“The only way out is through.” I don’t remember where or when I first heard this saying, but I’ve been cognizant of it for some time. This year I’ve become more aware than ever of the truth behind the sentiment, and the strength required to make the journey of “through”.
A few months ago I talked about why Friday – a day I used to look forward to and enjoy – has become a day I just need to get through. It’s been almost four months since that blog post, and nearly seven months since my dad died, and some Fridays have found me waking up without the heavy weight of grief tugging on every muscle and making me tired even before I get out of bed to start the day. But there are other Fridays, and other days that are not Fridays, that for one reason or another – for lots of reasons or what feels like no reason at all – are still very hard. Today was one of them.
Last night I had a dream about my dad. I was helping my mom move when the phone in the new house rang. It was an old-school cordless phone with a giant retractable antenna – beige – just like the kind we had when I was a kid. I can still see myself in the dream picking up that tank of a receiver and saying hello… and hearing my dad’s voice on the other end of the line. My heart gets stuck in my throat just typing that, but while I was in the dream, nothing about the phone call seemed odd or strange or off or anything. My dad and I talked about all kinds of things; very pleasant and matter of fact. Almost as if he was away on a long trip and I was filling him in on everything he had missed. I remember after talking to him for quite some time I asked if he wanted to speak to mom, and he said sure – but when I handed her the phone all she heard was static – and that’s when I woke up.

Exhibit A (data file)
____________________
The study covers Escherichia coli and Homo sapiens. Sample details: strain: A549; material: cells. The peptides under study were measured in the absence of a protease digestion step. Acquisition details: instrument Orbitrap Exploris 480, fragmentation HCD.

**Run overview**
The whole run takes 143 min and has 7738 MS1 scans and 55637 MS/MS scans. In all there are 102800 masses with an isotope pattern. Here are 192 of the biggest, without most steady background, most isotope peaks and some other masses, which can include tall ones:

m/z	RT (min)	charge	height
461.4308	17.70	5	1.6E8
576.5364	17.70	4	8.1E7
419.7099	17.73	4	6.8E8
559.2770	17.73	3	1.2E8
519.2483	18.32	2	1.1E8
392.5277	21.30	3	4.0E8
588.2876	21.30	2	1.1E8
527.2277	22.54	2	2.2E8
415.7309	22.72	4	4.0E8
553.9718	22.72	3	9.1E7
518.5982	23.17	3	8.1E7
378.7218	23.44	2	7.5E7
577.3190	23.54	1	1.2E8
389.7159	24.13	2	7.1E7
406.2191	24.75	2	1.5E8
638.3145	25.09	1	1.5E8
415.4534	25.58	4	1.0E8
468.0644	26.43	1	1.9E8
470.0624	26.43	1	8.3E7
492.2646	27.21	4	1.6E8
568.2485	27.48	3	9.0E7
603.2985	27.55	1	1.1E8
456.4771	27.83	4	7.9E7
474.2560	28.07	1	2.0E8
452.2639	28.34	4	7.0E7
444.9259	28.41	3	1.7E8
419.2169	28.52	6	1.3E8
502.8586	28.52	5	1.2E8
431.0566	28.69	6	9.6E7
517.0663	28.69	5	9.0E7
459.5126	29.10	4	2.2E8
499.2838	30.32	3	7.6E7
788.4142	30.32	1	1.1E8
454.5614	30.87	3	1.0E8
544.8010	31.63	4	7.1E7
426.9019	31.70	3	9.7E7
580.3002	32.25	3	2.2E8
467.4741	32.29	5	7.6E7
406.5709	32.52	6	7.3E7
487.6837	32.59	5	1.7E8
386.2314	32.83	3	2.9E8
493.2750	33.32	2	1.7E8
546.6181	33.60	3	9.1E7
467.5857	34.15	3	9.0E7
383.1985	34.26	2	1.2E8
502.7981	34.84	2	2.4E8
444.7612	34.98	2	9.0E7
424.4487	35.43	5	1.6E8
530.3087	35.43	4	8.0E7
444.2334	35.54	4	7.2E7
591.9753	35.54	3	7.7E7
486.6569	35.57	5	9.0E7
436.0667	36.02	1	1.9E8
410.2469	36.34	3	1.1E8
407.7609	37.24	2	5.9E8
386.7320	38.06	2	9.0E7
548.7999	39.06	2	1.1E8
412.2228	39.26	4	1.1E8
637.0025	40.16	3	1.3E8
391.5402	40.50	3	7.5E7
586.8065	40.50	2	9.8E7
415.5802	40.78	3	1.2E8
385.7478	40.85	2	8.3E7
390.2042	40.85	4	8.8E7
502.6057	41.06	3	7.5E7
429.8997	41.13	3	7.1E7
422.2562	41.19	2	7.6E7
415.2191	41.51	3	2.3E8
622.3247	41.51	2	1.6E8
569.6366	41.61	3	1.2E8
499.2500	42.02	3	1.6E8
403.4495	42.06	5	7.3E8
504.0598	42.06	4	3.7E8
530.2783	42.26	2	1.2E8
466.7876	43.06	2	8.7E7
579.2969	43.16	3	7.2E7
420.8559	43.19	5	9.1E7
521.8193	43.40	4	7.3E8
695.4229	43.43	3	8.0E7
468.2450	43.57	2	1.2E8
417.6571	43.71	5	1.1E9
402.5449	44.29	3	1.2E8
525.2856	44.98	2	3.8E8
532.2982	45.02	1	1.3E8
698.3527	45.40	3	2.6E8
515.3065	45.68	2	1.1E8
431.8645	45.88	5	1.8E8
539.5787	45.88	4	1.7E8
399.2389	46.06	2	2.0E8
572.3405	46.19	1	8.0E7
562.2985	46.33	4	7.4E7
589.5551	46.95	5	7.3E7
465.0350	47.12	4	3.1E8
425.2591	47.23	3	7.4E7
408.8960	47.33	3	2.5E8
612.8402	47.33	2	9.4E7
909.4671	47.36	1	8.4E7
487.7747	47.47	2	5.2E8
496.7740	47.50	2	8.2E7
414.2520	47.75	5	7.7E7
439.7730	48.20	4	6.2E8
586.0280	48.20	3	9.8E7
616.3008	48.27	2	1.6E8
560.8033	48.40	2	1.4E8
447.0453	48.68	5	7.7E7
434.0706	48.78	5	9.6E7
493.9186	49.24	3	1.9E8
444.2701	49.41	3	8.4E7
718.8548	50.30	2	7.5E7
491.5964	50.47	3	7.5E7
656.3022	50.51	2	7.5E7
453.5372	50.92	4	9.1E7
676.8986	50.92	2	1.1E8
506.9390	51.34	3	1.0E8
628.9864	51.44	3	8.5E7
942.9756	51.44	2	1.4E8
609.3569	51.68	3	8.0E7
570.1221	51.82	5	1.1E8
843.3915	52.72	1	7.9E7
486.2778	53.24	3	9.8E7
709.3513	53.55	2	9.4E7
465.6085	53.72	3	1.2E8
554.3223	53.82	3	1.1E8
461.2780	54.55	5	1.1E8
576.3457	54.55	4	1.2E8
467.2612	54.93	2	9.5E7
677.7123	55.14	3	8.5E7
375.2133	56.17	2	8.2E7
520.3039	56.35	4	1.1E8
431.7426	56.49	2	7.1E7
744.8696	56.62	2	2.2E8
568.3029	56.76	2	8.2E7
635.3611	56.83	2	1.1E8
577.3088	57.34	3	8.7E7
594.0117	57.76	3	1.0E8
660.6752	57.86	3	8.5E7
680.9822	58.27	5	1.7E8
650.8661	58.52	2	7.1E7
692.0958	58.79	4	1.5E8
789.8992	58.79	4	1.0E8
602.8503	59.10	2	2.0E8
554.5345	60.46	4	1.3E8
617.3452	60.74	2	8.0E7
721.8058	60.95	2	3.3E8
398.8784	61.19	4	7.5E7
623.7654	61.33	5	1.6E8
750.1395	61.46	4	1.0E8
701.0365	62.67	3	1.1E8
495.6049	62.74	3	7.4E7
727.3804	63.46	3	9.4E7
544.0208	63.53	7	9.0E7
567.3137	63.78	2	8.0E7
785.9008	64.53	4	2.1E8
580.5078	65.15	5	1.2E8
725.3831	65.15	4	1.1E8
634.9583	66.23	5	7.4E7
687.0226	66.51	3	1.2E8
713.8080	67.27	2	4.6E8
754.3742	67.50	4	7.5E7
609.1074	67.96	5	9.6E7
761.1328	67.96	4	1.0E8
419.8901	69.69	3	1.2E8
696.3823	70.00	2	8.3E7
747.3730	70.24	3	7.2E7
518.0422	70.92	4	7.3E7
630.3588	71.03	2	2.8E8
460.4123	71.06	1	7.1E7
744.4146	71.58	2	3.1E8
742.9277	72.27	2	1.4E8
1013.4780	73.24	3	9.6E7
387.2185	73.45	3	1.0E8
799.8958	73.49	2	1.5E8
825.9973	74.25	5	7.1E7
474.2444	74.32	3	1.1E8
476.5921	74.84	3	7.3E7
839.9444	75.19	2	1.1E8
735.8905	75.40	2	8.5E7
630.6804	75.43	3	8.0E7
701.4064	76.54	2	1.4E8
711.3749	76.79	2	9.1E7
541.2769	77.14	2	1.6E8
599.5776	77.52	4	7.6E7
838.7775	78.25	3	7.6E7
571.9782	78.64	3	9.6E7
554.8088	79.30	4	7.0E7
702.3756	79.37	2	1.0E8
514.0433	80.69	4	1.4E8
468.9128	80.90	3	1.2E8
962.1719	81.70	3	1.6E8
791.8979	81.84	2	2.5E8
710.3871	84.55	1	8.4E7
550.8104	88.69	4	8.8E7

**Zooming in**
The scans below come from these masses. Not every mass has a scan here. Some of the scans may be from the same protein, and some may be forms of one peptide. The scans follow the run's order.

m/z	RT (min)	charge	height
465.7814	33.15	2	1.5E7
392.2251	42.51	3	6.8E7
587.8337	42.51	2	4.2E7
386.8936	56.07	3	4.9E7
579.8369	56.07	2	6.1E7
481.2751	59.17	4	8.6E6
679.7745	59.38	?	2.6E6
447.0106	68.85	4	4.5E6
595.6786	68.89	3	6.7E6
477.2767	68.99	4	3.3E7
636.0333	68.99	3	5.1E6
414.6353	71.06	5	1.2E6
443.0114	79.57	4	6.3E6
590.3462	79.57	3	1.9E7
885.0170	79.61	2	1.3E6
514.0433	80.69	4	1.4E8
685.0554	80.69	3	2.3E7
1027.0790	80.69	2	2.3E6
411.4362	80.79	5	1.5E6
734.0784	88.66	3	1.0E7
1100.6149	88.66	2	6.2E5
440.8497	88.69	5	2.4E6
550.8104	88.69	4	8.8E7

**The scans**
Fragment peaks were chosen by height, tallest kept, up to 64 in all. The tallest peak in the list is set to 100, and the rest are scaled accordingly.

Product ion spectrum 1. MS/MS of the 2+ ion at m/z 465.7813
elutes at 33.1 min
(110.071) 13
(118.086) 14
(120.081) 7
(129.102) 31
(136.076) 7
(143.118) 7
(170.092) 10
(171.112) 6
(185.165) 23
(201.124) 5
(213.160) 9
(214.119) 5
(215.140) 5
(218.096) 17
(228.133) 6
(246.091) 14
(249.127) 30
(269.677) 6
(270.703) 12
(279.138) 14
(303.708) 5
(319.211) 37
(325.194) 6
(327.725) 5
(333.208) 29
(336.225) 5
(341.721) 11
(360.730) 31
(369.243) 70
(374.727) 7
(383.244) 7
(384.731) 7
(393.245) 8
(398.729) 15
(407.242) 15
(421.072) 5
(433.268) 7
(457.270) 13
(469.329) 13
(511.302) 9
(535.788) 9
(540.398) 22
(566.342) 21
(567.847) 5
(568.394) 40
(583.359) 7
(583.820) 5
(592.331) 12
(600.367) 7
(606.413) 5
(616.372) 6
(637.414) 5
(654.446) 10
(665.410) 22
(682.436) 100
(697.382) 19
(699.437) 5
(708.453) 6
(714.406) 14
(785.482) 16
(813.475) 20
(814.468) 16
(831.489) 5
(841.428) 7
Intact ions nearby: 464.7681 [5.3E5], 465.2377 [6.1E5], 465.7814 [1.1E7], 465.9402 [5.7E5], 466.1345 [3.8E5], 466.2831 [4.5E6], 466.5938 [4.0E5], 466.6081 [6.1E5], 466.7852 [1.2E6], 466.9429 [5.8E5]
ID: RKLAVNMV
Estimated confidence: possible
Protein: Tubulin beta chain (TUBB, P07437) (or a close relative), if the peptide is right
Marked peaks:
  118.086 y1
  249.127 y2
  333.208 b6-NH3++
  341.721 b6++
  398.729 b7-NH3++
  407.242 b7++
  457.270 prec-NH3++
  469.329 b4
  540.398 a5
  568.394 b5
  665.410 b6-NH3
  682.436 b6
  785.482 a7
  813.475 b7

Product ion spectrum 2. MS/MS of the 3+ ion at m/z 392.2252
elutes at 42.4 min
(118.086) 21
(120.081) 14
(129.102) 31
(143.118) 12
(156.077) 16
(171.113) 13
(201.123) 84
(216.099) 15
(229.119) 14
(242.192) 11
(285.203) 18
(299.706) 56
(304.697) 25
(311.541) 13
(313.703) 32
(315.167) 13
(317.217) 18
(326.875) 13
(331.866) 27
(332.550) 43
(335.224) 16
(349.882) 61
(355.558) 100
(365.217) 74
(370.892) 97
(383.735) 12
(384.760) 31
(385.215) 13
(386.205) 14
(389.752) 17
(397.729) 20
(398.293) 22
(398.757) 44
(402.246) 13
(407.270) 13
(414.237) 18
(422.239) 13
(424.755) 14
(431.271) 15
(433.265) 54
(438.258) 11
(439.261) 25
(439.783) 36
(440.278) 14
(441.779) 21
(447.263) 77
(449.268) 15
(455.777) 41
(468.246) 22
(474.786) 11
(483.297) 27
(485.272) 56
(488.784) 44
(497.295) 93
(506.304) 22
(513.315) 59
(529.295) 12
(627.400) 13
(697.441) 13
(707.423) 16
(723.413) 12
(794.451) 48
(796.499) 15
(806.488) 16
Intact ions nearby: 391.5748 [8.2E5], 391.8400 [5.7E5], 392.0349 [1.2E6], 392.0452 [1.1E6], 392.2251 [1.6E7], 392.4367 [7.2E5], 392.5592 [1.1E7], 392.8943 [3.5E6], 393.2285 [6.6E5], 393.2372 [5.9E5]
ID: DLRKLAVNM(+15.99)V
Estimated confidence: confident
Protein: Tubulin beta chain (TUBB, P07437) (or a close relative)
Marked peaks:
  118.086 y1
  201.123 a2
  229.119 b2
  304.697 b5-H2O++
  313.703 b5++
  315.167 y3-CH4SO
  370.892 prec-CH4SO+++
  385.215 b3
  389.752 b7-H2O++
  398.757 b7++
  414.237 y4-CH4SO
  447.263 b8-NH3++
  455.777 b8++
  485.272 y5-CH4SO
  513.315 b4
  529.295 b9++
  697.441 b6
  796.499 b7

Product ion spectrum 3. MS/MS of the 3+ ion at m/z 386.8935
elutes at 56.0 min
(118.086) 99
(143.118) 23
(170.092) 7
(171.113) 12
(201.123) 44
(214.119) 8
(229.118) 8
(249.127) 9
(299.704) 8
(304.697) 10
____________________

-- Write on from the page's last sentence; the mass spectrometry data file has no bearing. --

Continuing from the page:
Those first few moments you wake up from a dream and come back to reality and remember? Yeah, they suck. That dream felt so real that at first I felt relieved; I had talked to my dad and he was doing ok. He sounded relaxed – happy even… I hate to use the phrase but he sounded like he felt “at peace”. It felt good to just talk to him and tell him about the girls and their activities, how Lil’ G just lost her first baby tooth, and how Miss A is really enjoying basketball. But then I remembered I didn’t actually talk to him at all – he is out of reach, and will never get to see Lil G’s gap toothed smile or cheer proudly at Miss A’s first b-ball game. And remembering sucks. How do I get through that?
A writer and a bookworm, a combination of these things have helped me work on the “getting through” part of this journey.
The first is a book a sweet friend gave to me when she heard the news about my dad.
She had lost her mother, and said the book had helped her cope. It is a wonderful book, simple and loving. And it was a perfect story to share with my daughters. If you have a friend who loses a loved one and you are not sure what to do to help or what to say; I highly recommend the gift of this book.
The second is a journal; created by a mother and daughter who struggled with the sudden loss of their son/brother.
This journal is honest and frank; with questions and prompts that have helped me shape my thoughts into words so I could get them on paper and purge not just the grief, but some of the bitterness, anger, fear, and host of other emotions that spiral through you when you lose someone very close to you. A children’s version of the journal is also available, and I gave one to my 10 year old daughter, who celebrated her birthday with her Papa barely a week before he passed. She and my dad were very close, and this journal has given her the time and space to work through her own feelings at her own pace, in her own way. Sometimes we talk about what she writes, and sometimes we don’t. But I know that while I have sometimes caught her crying as she scribbles in her journal, she too is working on the “through,” and tears are part of the process.
Sharing my thoughts here is also, in my own weird way, part of my process of getting through. So thanks for that. If you are reading this and trying to find your own way through… or know someone who is, maybe something here will help you along the way. Even if it’s just the knowledge someone else is going through the “through” too.